A Bridge Too Far

You can believe it or not, but Sophia really had a smile that could light up a room. Her smile was more dazzling than Mary Tyler Moore’s (and hers could turn the world on, whatever that meant). Think Julia Roberts during the press conference at the end of Notting Hill. I first saw a hint of her smile in her profile pictures, but the pictures were just faint representations of the reality. Her pictures revealed a beautiful woman in her mid-fifties, but with the appearance of someone younger. She was in the medical profession and obviously took care of herself. Blonde hair, hazel eyes, 5’6″. We discovered we both loved reggae. She hit all the marks on my dating checklist. Except one.

Sophia lived in Brooklyn. Brooklyn has become the jewel of New York City in recent years, but Brooklyn is a bitch to get in or out. I had recently read a different woman’s profile and she said she wouldn’t limit the distance she would travel, because love was worth the effort. I kinda liked that, but I did set a limit: if I was willing to travel the same distance to work (which I’m not that crazy about), I’ll travel that far for the chance to date a beautiful woman and the possibility of love. And I have worked in Brooklyn many times. So we set a date for a weekday mid afternoon in Bay Ridge. I wouldn’t go home, but leave straight from work in lovely downtown Newark.

The drive includes a trip over the Goethals Bridge, through the wilds of The island of Staten, over the Verrazano Bridge, and right into Bay Ridge. It’s a middle-class neighborhood that has maintained its small town feel, with many stores and bars lining the main streets and neat houses along the side streets. Tony Manero from Saturday Night Fever would still feel at home there.

We met at the Salty Dog, a saloon converted from a firehouse on 3rd Avenue. They had the garage doors open, so the street outside was part of the atmosphere inside. And they played good 70s and 80s rock songs. I ordered a cider at the bar and waited for Sophia; she texted a few times to say she was still a few minutes away. It was the usual story, the closer you are, the later you are. She arrived, pretty as her pictures, but her smile could’ve stopped a forest fire. I thought, my God, doesn’t she know about her smile? I don’t think she did.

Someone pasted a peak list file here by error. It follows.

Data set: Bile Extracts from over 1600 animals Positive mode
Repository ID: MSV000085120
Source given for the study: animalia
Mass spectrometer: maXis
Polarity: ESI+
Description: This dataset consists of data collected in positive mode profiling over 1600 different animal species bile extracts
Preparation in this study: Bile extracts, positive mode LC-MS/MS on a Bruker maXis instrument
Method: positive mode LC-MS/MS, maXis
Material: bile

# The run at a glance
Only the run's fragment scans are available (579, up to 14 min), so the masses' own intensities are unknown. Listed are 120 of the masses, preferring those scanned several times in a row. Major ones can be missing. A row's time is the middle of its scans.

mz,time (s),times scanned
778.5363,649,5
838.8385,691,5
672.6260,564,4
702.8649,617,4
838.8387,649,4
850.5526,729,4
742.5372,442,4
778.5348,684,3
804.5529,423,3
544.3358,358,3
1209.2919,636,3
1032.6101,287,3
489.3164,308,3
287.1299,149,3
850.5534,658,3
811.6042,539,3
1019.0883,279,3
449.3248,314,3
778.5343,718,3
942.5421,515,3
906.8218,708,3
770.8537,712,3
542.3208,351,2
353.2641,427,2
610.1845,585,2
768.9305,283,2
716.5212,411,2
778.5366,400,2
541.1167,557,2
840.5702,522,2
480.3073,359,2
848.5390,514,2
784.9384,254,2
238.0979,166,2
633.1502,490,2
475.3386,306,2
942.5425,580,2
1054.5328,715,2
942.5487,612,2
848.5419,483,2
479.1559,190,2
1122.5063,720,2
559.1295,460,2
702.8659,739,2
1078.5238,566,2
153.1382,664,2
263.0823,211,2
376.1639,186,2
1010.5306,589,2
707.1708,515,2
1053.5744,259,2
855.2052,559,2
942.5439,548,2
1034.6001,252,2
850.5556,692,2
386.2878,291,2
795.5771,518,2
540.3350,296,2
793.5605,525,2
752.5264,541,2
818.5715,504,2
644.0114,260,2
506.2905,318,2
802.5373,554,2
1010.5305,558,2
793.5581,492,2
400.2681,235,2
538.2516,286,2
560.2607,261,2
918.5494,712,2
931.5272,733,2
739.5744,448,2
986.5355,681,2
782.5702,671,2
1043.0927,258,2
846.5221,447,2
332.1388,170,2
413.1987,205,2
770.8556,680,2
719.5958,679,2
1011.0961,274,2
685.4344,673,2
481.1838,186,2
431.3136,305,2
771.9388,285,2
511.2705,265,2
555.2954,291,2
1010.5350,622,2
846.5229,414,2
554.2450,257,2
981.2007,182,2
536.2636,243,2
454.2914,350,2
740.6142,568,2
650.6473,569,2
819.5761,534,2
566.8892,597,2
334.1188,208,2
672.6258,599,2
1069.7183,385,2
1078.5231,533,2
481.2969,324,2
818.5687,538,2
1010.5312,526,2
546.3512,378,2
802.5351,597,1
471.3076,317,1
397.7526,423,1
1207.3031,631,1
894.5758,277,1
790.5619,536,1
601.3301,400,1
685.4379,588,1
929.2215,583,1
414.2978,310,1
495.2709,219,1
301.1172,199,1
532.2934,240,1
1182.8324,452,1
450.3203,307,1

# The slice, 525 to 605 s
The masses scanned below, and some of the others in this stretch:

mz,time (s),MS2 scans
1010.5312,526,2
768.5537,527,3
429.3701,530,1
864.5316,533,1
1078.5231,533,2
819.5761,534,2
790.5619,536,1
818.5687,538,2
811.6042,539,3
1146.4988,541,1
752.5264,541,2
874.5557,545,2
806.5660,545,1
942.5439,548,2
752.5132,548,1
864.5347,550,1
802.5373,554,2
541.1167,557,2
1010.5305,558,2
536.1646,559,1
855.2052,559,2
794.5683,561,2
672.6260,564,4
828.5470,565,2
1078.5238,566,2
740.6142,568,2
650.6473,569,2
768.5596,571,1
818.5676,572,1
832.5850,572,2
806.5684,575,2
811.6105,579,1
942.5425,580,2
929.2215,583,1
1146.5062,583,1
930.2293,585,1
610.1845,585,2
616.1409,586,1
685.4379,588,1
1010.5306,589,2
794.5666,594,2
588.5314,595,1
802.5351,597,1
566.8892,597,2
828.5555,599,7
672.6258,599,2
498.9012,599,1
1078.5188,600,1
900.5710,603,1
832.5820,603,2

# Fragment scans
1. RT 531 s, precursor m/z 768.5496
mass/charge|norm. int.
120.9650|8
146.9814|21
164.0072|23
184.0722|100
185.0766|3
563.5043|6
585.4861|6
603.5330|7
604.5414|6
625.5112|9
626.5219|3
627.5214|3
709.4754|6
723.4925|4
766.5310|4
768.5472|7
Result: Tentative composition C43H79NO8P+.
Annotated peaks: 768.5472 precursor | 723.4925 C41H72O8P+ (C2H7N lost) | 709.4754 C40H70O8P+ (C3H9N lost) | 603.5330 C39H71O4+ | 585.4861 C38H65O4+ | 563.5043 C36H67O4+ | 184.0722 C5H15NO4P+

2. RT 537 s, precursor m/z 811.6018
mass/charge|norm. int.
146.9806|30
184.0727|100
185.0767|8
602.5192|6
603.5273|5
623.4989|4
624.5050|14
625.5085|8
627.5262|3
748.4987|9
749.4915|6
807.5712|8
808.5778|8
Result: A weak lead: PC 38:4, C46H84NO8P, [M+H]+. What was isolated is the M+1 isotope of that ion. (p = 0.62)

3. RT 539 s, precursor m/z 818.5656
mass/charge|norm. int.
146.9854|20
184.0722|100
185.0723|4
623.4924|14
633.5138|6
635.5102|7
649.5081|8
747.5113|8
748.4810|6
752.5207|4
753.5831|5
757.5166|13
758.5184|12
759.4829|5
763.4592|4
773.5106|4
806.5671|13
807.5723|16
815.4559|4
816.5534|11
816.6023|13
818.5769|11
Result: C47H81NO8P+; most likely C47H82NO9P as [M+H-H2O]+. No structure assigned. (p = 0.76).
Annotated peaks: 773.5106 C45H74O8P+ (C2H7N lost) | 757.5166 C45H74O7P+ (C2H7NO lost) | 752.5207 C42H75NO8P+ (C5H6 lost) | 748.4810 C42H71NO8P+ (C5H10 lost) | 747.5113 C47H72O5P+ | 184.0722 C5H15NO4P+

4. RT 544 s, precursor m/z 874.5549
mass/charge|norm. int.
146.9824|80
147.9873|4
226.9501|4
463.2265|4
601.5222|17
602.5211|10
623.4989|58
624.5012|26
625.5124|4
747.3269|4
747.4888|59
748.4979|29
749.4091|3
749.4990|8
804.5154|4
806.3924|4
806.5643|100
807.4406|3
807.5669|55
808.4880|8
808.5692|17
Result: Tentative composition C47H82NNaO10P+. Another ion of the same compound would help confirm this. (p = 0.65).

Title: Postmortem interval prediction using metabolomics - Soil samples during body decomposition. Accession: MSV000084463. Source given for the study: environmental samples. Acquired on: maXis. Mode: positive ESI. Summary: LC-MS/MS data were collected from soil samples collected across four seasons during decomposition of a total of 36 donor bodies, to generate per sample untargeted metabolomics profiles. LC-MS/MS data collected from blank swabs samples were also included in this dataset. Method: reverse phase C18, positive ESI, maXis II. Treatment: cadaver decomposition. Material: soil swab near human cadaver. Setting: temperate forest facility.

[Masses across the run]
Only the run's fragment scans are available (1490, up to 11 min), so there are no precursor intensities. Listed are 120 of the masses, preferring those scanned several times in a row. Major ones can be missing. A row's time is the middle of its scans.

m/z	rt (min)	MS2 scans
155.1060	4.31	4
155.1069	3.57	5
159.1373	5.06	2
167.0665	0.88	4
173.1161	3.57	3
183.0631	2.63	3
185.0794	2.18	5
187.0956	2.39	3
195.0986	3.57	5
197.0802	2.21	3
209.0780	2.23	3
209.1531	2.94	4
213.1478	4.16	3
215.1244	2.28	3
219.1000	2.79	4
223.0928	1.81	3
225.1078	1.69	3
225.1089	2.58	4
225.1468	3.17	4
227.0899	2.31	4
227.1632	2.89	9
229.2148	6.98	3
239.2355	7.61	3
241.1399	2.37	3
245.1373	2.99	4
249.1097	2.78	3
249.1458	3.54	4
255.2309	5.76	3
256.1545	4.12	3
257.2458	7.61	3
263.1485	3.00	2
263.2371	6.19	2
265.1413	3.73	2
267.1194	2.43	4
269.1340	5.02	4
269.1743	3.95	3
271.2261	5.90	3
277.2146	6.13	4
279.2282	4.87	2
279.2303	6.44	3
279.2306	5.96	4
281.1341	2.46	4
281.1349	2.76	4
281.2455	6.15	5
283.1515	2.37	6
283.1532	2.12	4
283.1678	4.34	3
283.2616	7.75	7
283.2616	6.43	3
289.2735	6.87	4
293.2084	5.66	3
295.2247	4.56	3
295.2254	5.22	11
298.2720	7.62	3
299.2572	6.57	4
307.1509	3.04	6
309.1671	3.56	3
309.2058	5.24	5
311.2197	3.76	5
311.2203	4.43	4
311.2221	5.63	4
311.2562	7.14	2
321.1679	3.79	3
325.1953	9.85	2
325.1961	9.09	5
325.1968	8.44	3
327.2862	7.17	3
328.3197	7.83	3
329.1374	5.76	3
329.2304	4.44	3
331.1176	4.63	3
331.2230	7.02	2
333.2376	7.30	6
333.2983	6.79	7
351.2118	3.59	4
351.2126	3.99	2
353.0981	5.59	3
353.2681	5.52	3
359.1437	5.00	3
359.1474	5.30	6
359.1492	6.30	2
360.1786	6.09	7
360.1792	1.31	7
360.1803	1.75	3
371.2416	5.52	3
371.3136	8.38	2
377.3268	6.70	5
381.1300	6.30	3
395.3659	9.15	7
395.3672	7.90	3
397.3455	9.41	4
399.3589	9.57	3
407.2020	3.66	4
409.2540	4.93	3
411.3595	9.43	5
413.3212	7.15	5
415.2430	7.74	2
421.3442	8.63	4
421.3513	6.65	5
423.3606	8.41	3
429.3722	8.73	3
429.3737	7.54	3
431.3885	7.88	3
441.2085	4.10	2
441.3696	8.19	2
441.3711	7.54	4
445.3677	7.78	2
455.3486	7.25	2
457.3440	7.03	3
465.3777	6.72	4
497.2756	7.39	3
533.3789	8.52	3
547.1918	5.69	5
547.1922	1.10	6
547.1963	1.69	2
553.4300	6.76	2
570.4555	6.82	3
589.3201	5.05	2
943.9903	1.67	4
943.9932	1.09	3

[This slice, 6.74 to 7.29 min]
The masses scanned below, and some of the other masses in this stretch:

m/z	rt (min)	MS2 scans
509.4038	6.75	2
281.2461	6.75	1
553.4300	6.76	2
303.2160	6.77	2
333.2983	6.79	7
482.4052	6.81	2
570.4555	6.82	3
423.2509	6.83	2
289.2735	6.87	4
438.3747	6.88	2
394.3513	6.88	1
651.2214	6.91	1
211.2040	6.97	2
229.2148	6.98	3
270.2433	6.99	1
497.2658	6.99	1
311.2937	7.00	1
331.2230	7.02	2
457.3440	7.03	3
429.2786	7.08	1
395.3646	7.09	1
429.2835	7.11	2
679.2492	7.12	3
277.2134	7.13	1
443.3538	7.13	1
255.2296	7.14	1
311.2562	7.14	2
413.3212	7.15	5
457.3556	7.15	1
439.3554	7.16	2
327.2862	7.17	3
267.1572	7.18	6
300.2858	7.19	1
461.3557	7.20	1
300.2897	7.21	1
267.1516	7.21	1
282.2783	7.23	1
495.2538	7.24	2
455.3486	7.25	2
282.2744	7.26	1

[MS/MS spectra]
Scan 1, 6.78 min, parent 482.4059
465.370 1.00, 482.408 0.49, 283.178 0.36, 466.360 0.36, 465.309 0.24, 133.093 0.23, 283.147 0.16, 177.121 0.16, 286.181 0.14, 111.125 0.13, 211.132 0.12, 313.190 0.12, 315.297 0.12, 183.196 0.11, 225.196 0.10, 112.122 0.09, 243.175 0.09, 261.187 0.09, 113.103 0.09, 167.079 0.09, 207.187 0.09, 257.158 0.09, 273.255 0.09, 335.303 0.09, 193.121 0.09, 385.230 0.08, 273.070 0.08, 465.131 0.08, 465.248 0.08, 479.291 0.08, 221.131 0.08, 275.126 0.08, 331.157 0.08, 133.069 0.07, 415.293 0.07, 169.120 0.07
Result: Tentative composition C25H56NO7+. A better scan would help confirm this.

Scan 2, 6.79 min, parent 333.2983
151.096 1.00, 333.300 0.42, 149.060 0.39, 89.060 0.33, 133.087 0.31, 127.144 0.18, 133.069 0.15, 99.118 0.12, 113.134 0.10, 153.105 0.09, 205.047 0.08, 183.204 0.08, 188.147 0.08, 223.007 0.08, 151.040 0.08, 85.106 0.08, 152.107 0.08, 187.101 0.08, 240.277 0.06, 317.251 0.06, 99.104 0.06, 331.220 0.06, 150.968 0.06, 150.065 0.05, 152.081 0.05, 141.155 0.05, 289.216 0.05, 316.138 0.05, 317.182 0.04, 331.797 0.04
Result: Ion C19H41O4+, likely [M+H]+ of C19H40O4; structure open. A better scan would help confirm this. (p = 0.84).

Sophia said before she ordered her drink, “I really shouldn’t get this, because it gives me brain freeze.” She did order it, a drink that looked like a slushee, took a sip from the straw and immediately gave herself brain freeze. She gave me the smile after the thaw. We talked through two drinks about family and music. Two is my limit and we said our goodbyes with a hug and a peck on the cheek. Later, we wondered why we hadn’t kissed more passionately. I certainly regret it.

I then drove home from Bay Ridge, Brooklyn during rush hour on a Thursday evening. I went north to the Brooklyn Bridge to the Westside Highway (Yes, I know that’s not its name. You can call it whatever the hell you want) to the George Washington Bridge. I crawled in bumper to bumper traffic nearly the whole way home. It took me 2 1/2 hours.

We texted often over the next week or so, but were unable to see each other and somehow the smile faded from my memory, but the 2 1/2 hours of traffic did not. She graciously said goodbye a week later after bigger gaps between our chats and I called her to apologize. Lesson for myself, two bridges may be a bridge too far.

#onlinedating #middleaged #manspov

#middleageddating #lastfirstkiss #love #brooklyn #brooklynbridge #marytylermoore #juliaroberts #nottinghill #smile

One thought on “A Bridge Too Far

  1. Hi James,

    I love this piece. You lay out the dilemma of dating in Northern NJ so well, and represent it with the bridges. I also loved how you painted Sophia. So often pictures don’t portray the full effect of the person. I especially loved how she said she shouldn’t order the blue drink and ordered it anyway. Charming. I imagined it also stained her lips or tongue a faint blue as well?

    How do we bridge the distance between people when dating in our 50’s? Thank you for your male perspective, your curiosity, willingness to share, and not-bitter mindset.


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